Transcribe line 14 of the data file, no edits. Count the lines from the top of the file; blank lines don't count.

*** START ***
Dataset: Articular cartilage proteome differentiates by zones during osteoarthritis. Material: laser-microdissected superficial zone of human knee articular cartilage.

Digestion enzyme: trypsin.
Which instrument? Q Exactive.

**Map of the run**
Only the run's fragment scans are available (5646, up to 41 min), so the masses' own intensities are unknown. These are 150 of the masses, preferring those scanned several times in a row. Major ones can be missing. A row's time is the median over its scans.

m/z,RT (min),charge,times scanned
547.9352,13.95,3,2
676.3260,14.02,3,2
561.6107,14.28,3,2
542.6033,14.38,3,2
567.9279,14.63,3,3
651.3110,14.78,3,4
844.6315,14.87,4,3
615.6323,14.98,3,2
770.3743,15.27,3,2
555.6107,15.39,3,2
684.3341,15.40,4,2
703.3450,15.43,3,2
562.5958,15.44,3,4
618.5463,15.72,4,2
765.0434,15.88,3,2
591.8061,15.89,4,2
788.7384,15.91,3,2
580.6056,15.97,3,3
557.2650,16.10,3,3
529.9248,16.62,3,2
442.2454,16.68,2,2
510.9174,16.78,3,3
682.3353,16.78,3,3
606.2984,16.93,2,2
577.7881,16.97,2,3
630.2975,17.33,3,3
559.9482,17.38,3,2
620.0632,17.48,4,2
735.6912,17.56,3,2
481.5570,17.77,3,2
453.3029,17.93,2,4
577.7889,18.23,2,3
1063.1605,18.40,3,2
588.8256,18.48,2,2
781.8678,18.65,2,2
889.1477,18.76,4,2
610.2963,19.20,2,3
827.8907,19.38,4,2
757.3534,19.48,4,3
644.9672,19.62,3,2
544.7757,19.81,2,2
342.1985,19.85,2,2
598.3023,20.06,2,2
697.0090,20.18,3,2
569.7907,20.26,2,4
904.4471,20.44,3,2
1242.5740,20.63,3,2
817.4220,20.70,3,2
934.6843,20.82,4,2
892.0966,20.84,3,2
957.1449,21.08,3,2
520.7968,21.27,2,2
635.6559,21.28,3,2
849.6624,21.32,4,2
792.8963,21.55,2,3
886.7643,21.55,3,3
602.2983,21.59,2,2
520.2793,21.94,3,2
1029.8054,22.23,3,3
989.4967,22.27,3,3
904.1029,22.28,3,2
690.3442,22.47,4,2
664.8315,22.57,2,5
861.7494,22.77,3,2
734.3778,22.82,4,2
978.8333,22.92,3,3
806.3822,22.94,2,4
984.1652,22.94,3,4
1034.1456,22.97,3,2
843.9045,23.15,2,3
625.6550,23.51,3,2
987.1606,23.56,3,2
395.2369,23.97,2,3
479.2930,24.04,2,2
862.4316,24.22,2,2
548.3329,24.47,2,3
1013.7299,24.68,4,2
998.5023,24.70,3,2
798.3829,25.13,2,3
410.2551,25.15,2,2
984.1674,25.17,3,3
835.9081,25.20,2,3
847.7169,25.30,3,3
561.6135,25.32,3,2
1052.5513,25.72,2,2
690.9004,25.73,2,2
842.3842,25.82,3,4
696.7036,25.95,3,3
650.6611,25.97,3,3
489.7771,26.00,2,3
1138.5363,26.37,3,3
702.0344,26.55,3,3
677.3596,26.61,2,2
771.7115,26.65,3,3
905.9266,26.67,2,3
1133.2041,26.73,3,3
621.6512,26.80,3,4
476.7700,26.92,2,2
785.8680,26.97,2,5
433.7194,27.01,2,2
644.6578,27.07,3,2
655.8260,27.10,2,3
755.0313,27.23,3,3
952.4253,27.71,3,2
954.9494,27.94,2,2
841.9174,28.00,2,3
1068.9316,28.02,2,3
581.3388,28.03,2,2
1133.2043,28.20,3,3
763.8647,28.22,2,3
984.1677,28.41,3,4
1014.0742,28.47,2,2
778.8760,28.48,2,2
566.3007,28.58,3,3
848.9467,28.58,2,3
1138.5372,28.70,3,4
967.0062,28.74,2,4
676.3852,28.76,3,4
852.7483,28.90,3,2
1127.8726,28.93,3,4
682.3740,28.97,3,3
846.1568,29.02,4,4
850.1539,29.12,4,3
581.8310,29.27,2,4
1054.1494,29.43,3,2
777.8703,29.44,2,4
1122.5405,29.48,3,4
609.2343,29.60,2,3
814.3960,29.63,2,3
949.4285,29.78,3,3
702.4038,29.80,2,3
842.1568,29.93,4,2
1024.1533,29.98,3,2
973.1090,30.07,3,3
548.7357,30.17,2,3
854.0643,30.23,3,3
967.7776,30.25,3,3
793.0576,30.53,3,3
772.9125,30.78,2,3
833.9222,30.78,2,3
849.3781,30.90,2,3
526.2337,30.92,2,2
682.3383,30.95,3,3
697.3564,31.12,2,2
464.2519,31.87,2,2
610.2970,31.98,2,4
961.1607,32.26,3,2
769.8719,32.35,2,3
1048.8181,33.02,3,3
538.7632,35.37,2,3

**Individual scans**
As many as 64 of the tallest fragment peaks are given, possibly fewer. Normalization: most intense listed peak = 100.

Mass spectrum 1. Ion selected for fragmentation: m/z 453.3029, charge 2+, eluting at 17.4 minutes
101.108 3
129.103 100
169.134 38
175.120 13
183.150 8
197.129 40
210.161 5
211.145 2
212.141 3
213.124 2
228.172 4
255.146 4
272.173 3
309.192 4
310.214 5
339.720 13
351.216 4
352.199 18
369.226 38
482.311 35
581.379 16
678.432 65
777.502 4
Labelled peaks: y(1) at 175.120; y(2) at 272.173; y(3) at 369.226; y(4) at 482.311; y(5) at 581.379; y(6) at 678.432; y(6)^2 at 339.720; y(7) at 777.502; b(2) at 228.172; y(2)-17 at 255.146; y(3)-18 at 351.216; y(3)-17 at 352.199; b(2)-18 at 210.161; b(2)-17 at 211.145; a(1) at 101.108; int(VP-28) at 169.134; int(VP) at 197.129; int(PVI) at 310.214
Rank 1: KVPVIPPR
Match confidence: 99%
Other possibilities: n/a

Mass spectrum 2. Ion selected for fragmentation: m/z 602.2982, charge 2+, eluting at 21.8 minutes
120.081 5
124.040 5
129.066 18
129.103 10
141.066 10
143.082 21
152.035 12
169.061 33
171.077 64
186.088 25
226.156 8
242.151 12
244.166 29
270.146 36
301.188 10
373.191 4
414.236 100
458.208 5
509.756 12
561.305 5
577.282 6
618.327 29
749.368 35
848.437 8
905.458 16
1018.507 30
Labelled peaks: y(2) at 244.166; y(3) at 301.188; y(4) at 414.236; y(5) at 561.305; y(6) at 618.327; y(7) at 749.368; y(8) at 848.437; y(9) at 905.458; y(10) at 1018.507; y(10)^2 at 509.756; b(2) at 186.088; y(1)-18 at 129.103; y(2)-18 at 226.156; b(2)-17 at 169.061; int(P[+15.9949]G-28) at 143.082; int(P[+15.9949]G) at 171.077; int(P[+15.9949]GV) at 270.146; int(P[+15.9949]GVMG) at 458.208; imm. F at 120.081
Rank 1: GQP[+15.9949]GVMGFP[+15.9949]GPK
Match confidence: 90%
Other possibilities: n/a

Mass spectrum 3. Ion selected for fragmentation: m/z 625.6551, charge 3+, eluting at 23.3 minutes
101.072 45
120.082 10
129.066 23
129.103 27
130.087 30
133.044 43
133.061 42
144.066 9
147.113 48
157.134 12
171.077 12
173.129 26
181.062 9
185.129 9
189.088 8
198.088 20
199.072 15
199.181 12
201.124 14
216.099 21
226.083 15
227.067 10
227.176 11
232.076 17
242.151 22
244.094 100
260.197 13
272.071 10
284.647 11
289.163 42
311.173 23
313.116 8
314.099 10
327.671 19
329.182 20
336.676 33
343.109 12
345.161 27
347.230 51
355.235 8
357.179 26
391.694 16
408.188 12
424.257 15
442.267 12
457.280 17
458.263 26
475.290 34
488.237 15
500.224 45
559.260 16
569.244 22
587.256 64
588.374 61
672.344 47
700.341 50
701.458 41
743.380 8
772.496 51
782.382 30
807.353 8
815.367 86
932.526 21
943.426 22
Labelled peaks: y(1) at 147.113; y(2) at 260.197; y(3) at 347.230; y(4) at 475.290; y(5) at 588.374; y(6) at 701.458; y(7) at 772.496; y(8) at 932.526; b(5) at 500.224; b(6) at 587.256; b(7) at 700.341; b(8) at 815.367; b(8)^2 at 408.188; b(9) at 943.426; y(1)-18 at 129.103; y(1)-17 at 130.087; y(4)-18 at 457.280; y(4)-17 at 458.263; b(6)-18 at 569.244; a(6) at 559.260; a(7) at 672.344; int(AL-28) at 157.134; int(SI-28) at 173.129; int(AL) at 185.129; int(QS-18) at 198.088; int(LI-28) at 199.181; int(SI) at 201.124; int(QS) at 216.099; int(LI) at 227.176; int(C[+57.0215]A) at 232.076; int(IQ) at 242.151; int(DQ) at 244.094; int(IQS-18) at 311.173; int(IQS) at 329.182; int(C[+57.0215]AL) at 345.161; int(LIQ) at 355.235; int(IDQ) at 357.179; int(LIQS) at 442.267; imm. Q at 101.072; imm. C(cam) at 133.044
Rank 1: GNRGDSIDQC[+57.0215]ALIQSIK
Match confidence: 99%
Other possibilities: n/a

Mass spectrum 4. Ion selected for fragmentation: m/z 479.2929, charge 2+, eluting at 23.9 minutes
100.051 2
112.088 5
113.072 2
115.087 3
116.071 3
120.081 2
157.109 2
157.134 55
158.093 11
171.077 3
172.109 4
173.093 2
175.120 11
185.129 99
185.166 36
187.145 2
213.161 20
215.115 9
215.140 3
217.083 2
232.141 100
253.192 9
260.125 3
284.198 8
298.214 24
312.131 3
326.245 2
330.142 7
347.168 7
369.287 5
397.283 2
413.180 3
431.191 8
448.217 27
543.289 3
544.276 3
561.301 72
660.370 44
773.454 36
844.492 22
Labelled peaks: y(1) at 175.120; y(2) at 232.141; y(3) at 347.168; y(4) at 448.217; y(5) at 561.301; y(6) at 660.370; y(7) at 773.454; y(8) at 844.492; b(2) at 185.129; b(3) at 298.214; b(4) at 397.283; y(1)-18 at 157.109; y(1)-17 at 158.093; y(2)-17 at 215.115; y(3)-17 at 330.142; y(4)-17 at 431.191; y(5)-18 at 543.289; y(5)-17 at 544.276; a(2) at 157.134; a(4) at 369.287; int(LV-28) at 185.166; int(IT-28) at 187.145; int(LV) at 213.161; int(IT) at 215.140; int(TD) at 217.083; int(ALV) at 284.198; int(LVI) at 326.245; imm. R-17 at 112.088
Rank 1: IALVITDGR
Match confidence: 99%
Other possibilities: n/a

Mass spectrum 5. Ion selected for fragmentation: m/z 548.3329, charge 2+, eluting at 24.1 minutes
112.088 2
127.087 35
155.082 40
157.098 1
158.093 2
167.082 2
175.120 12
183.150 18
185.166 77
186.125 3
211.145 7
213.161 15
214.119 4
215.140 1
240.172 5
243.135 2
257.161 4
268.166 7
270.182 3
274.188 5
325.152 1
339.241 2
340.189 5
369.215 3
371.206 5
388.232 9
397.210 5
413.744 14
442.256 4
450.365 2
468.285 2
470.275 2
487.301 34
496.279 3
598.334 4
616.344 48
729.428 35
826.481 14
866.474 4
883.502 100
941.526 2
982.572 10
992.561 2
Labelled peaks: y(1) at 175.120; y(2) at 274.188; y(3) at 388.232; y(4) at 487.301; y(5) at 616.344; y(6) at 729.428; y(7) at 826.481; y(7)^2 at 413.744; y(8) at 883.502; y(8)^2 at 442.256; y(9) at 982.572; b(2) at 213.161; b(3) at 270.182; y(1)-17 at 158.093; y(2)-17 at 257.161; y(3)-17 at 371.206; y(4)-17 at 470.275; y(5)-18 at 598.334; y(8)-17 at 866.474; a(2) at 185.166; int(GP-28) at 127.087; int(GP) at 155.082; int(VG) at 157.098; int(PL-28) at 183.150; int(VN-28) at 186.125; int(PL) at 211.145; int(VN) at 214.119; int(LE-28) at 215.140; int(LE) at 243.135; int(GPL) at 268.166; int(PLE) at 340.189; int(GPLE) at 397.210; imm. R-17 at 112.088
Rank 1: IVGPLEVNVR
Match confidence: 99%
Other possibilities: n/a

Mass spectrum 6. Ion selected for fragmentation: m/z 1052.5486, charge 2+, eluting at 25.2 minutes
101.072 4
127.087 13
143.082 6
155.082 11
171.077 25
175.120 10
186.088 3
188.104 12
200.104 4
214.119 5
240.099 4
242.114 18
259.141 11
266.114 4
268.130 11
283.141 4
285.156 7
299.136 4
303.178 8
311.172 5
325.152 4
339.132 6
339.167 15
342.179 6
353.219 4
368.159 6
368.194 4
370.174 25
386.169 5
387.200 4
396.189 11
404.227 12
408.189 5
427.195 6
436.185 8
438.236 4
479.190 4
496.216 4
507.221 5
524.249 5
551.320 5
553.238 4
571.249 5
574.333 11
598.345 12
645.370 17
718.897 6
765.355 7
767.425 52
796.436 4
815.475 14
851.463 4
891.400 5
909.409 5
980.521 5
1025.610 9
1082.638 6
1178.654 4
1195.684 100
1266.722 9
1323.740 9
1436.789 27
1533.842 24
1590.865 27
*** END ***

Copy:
615.6323,14.98,3,2